Tuesday, March 25, 2008

Expectation of Perfection

“Anyone dealing with children who are mentally retarded should start from the basic premise that the retardation is in each case is only a temporary handicap and that in due course it could certainly be improved and even improved substantially. This approach should be taken even if it is contrary to the specialists in the field since this is the precondition for greater success and will stimulate more intensive research.” Rabbi M.M. Schneerson in a letter to the director of Coney Island Hospital

There are two kinds of tzadikim referenced in the Talmud. One is called a complete tzadik (tzadik gommer) and the other is referred to as an incomplete tzadik (tzadik sheh aino gommer).

The complete tzadik is also referred to as a tzadik v’tov lo or a more literal interpretation would be a tzadik to whom it is all is good and the incomplete tzadik is known as a tzadik v’rah lo or a tzadik to whom there is the opposite of only goodness attached.

To begin our discussion let us understand that the tzadik is a person who comes into the world as a complete and perfect neshamah and therefore has nothing in terms of his neshamah that he needs to be fixed or polished.

All tzadikim are in this world to cause others to do good.
This is a level of existence that is beyond our simple understanding of the world. This is a person who never in his/her life did one thing that was hepech to Torah. Not once!

Yet a perfect tzadik even though he possesses a sitra achra or an "influencer" from the side of evil whose job it is to confuse and distract and cause the person to err, does not. And yet this sitra achra is converted to actively doing good and fully participating in good all the time for as long as it is with a complete Tzadik. Whereas an incomplete tzadik who possesses a sitra achra or a yetzer hora is so called primarily because his Yetzer is asleep and is forced to endure a passive role in all of the goodness that this tzadik participates in even if it is not as an active participant.

A complete tzadik who is also known as a tzadik for whom it is all good is easier to comprehend. After all if it is complete then there does not seem to be any contraditcion. Therefore the tzadik who is the opposite of good or “rah lo” on the surface is a bit more difficult to fully understand.

This incomplete tzadik then comes into the world as a perfect neshama who is not here for himself but rather to cause others to do good. So how does an incomplete tzadik who is v’rah lo cause others to do good.

A child born with Down syndrome is a perfect neshama in a less than perfect package. This then could be seen as an example of the definition of a tzadik v’rah lo.

The Chazon Ish z”l was reported to have said concerning children born with Down syndrome that they did not come into this world for the purpose of tikkun (healing their character defects). Instead, by bringing out the best or the opposite in others, their very existence allows others to reach greater spiritual heights if they deal with the situation in a positive manner.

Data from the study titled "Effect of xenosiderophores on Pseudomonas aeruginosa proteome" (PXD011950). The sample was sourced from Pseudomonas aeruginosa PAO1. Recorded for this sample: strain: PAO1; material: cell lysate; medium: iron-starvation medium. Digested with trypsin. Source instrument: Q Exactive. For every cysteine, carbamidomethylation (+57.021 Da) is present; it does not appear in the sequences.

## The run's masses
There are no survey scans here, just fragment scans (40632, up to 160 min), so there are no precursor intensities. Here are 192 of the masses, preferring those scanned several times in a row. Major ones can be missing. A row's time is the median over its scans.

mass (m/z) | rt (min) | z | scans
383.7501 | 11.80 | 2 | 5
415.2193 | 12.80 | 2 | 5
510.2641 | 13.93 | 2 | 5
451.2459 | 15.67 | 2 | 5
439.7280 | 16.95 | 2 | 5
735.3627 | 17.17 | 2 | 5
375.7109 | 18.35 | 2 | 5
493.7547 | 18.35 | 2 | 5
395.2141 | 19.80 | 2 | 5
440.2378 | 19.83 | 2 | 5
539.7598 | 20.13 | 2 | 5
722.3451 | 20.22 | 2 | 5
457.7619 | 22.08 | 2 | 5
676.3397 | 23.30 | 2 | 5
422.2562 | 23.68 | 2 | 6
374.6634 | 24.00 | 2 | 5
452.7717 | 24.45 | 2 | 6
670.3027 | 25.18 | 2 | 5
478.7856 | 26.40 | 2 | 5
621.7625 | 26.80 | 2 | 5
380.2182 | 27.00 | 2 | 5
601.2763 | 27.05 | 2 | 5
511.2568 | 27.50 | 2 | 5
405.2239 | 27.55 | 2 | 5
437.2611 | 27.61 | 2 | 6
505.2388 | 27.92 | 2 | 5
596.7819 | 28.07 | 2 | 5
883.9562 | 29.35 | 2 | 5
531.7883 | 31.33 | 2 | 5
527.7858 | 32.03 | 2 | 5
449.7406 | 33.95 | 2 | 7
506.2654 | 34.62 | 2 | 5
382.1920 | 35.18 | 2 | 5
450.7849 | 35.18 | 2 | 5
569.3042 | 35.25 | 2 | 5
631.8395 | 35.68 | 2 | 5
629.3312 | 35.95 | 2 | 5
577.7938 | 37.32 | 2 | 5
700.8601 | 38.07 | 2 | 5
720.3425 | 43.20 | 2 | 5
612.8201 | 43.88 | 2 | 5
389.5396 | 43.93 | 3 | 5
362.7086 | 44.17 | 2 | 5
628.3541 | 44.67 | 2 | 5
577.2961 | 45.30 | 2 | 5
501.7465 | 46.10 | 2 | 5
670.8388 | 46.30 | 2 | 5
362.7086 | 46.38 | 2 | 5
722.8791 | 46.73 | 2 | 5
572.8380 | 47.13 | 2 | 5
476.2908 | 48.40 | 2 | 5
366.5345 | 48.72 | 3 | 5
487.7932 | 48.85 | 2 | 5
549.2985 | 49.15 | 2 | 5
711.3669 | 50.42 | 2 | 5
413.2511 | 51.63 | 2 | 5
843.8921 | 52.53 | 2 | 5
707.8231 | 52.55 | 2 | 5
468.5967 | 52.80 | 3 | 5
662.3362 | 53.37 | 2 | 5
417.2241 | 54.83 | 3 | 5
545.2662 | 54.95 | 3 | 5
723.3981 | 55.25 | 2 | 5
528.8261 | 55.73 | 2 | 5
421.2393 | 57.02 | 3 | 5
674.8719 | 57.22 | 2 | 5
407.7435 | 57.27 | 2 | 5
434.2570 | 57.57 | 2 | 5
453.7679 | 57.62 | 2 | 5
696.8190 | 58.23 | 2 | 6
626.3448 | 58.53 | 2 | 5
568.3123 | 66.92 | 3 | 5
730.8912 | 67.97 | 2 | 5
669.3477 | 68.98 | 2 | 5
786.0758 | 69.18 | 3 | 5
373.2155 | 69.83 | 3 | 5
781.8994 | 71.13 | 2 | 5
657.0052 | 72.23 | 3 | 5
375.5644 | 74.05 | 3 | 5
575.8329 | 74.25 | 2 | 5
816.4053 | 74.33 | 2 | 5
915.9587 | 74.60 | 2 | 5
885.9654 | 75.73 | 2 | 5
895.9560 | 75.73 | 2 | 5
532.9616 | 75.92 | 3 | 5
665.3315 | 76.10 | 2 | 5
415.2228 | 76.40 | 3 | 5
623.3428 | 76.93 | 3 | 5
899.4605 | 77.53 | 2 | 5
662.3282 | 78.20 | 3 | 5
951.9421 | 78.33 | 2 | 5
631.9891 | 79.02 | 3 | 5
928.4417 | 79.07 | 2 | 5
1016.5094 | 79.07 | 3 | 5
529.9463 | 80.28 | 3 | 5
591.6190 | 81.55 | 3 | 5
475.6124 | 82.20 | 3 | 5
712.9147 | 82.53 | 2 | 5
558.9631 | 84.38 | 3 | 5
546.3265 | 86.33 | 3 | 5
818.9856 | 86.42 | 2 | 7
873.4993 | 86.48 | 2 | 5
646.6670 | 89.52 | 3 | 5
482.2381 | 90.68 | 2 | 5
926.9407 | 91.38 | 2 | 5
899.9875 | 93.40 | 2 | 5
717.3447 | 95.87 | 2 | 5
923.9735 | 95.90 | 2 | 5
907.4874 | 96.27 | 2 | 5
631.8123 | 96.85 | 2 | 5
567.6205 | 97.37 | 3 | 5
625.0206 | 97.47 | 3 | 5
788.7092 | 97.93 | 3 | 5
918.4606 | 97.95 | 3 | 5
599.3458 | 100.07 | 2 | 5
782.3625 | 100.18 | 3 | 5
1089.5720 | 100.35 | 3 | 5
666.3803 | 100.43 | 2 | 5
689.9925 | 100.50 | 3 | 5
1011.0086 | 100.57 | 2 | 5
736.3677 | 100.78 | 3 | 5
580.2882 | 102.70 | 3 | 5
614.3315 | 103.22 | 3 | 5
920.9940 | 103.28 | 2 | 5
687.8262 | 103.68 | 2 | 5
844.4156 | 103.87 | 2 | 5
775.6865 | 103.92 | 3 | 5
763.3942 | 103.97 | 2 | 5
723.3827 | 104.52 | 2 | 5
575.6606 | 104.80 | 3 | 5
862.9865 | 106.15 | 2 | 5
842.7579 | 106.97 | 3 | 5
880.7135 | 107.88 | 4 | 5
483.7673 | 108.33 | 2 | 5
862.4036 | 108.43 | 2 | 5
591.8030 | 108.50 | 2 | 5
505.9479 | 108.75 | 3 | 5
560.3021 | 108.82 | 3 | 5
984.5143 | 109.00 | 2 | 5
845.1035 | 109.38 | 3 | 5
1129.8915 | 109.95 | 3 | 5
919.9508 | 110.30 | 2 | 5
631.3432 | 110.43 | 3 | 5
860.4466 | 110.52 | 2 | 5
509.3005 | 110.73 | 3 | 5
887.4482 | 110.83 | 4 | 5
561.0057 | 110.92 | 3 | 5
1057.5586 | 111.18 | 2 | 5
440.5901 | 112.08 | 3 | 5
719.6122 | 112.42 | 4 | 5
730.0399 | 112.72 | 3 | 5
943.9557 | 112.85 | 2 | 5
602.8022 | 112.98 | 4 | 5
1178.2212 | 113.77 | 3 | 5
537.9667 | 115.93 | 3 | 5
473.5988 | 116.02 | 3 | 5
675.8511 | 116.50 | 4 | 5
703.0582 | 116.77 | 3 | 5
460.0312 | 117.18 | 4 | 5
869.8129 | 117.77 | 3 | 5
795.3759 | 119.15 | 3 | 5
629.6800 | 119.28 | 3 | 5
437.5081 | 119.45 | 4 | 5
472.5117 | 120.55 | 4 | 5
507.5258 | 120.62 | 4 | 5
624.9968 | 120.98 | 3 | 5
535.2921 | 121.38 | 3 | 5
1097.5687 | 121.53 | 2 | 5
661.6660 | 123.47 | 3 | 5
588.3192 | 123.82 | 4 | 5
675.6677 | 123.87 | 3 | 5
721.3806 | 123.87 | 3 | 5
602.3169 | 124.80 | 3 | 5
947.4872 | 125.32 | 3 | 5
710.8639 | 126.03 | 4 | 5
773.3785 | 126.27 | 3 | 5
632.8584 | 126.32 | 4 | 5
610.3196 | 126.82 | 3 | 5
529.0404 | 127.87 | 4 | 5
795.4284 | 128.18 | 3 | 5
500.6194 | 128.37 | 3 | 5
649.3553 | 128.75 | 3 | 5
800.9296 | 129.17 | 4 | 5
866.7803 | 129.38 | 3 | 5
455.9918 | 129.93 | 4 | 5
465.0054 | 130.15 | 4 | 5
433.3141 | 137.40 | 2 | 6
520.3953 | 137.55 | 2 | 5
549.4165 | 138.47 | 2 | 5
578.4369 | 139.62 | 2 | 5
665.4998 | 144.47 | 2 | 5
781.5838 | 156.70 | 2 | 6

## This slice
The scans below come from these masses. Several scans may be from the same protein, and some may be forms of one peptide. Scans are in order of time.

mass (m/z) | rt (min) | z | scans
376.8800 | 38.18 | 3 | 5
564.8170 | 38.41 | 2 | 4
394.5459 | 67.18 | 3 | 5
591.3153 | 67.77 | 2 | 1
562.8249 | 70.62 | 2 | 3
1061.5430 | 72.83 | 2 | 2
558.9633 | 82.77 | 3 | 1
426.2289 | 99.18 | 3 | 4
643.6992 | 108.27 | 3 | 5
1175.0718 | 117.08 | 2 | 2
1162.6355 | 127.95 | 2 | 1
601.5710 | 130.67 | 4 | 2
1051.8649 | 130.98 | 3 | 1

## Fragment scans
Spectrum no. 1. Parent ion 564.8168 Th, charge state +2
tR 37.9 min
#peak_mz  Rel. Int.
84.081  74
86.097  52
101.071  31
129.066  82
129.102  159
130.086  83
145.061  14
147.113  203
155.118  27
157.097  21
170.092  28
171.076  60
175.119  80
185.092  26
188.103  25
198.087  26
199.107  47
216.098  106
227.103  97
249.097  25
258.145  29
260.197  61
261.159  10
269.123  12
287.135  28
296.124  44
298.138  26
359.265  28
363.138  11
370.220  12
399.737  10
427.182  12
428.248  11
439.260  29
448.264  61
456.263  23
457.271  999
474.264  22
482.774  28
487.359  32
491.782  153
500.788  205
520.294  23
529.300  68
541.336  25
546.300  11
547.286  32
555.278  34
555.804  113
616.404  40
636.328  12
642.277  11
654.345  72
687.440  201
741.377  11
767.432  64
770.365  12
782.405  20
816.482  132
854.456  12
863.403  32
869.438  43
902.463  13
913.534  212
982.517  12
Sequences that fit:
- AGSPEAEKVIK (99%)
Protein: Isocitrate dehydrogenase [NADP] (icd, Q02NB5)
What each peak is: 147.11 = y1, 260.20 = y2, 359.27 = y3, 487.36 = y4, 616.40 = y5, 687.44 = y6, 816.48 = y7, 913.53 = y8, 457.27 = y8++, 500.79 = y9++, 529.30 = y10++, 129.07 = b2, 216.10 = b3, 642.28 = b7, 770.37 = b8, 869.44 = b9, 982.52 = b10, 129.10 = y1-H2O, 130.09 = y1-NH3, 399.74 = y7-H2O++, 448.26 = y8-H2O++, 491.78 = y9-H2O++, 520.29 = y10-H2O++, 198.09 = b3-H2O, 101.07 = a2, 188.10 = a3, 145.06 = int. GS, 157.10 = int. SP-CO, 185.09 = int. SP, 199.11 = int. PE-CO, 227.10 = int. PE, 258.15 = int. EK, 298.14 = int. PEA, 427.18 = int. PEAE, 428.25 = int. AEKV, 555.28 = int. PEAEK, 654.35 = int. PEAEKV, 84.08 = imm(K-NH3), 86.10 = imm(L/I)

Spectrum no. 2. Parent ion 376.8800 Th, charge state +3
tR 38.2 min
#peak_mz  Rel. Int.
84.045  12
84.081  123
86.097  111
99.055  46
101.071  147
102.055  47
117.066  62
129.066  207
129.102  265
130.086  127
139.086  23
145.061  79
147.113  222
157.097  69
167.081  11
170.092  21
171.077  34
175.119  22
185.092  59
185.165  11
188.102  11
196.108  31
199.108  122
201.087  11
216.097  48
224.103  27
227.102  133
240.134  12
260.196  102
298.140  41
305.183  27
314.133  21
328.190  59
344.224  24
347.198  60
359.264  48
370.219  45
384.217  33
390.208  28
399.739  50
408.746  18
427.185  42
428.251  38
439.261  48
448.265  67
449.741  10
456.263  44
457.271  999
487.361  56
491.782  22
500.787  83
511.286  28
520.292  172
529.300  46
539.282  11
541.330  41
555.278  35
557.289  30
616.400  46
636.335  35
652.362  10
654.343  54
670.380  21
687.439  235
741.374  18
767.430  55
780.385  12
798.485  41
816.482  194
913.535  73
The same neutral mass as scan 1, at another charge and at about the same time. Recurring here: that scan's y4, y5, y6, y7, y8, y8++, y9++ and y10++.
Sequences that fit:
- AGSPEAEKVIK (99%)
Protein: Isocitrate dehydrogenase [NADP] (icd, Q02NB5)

Every baby born is an individual and a child born with Down syndrome requires a wide range of flexibility in order to achieve his potential.

Who better to fill the role of an incomplete tzadik or a tzadik sheh aino gommer than a person born with Down syndrome?

People born with Down syndrome have an IQ that falls mostly within the mildly to moderate range of intelligence. Children are definitely educable and educators and researchers still do not know the full educational potential of people with Down syndrome. This includes even the least intelligent amongst them.

Today with the initiation and involvement of children with Down syndrome in the infant stimulation programs and the early intervention classrooms we are seeing adults reaching goals of self fulfillment never thought possible just a few decades past.

There are approximately 5,000 infants a year born with Down syndrome and up until about 15/20 years ago the vast majority of those born to the orthodox Jewish community were given away.

In the religious Jewish communities there is a significantly higher incidence of Down syndrome births than is found in non religious or non Jewish communities.

The primary reasons are that within the orthodox Jewish circles there is rarely an amniocentesis performed since the option of an abortion is out of the question in this religious milieu.

Responsibility, however, is an important factor not to be overlooked in this discussion.

We shrink or expand our horizons based upon our ability to succeed in these moments of challenge. We must act responsible and cause others to also take proper advantage of these opportunities.

The child you have just given birth to has been born with Down syndrome and while that sounds like the end of the world...it is not!

We all feel as if we have failed, or we are being punished publicly, or have suddenly become deficient or different because we have given birth to a baby born with Down syndrome.

We all experience doubt and feelings of firsthand failure. We have just entered into the world of the unknown. Anything within the realm of the unknown is frightening.

And yet if this tzadik whose potential intellect is in question causes us to do good by their mere presence shouldn’t that be enough in and of itself?

The next fearful step is, “should we keep it quiet?” “In whom shall we confide?” “Should we keep the baby?” "Should we place the baby or dump the baby?" "Should we include the baby and accept the baby?" "What exactly am I afraid of?"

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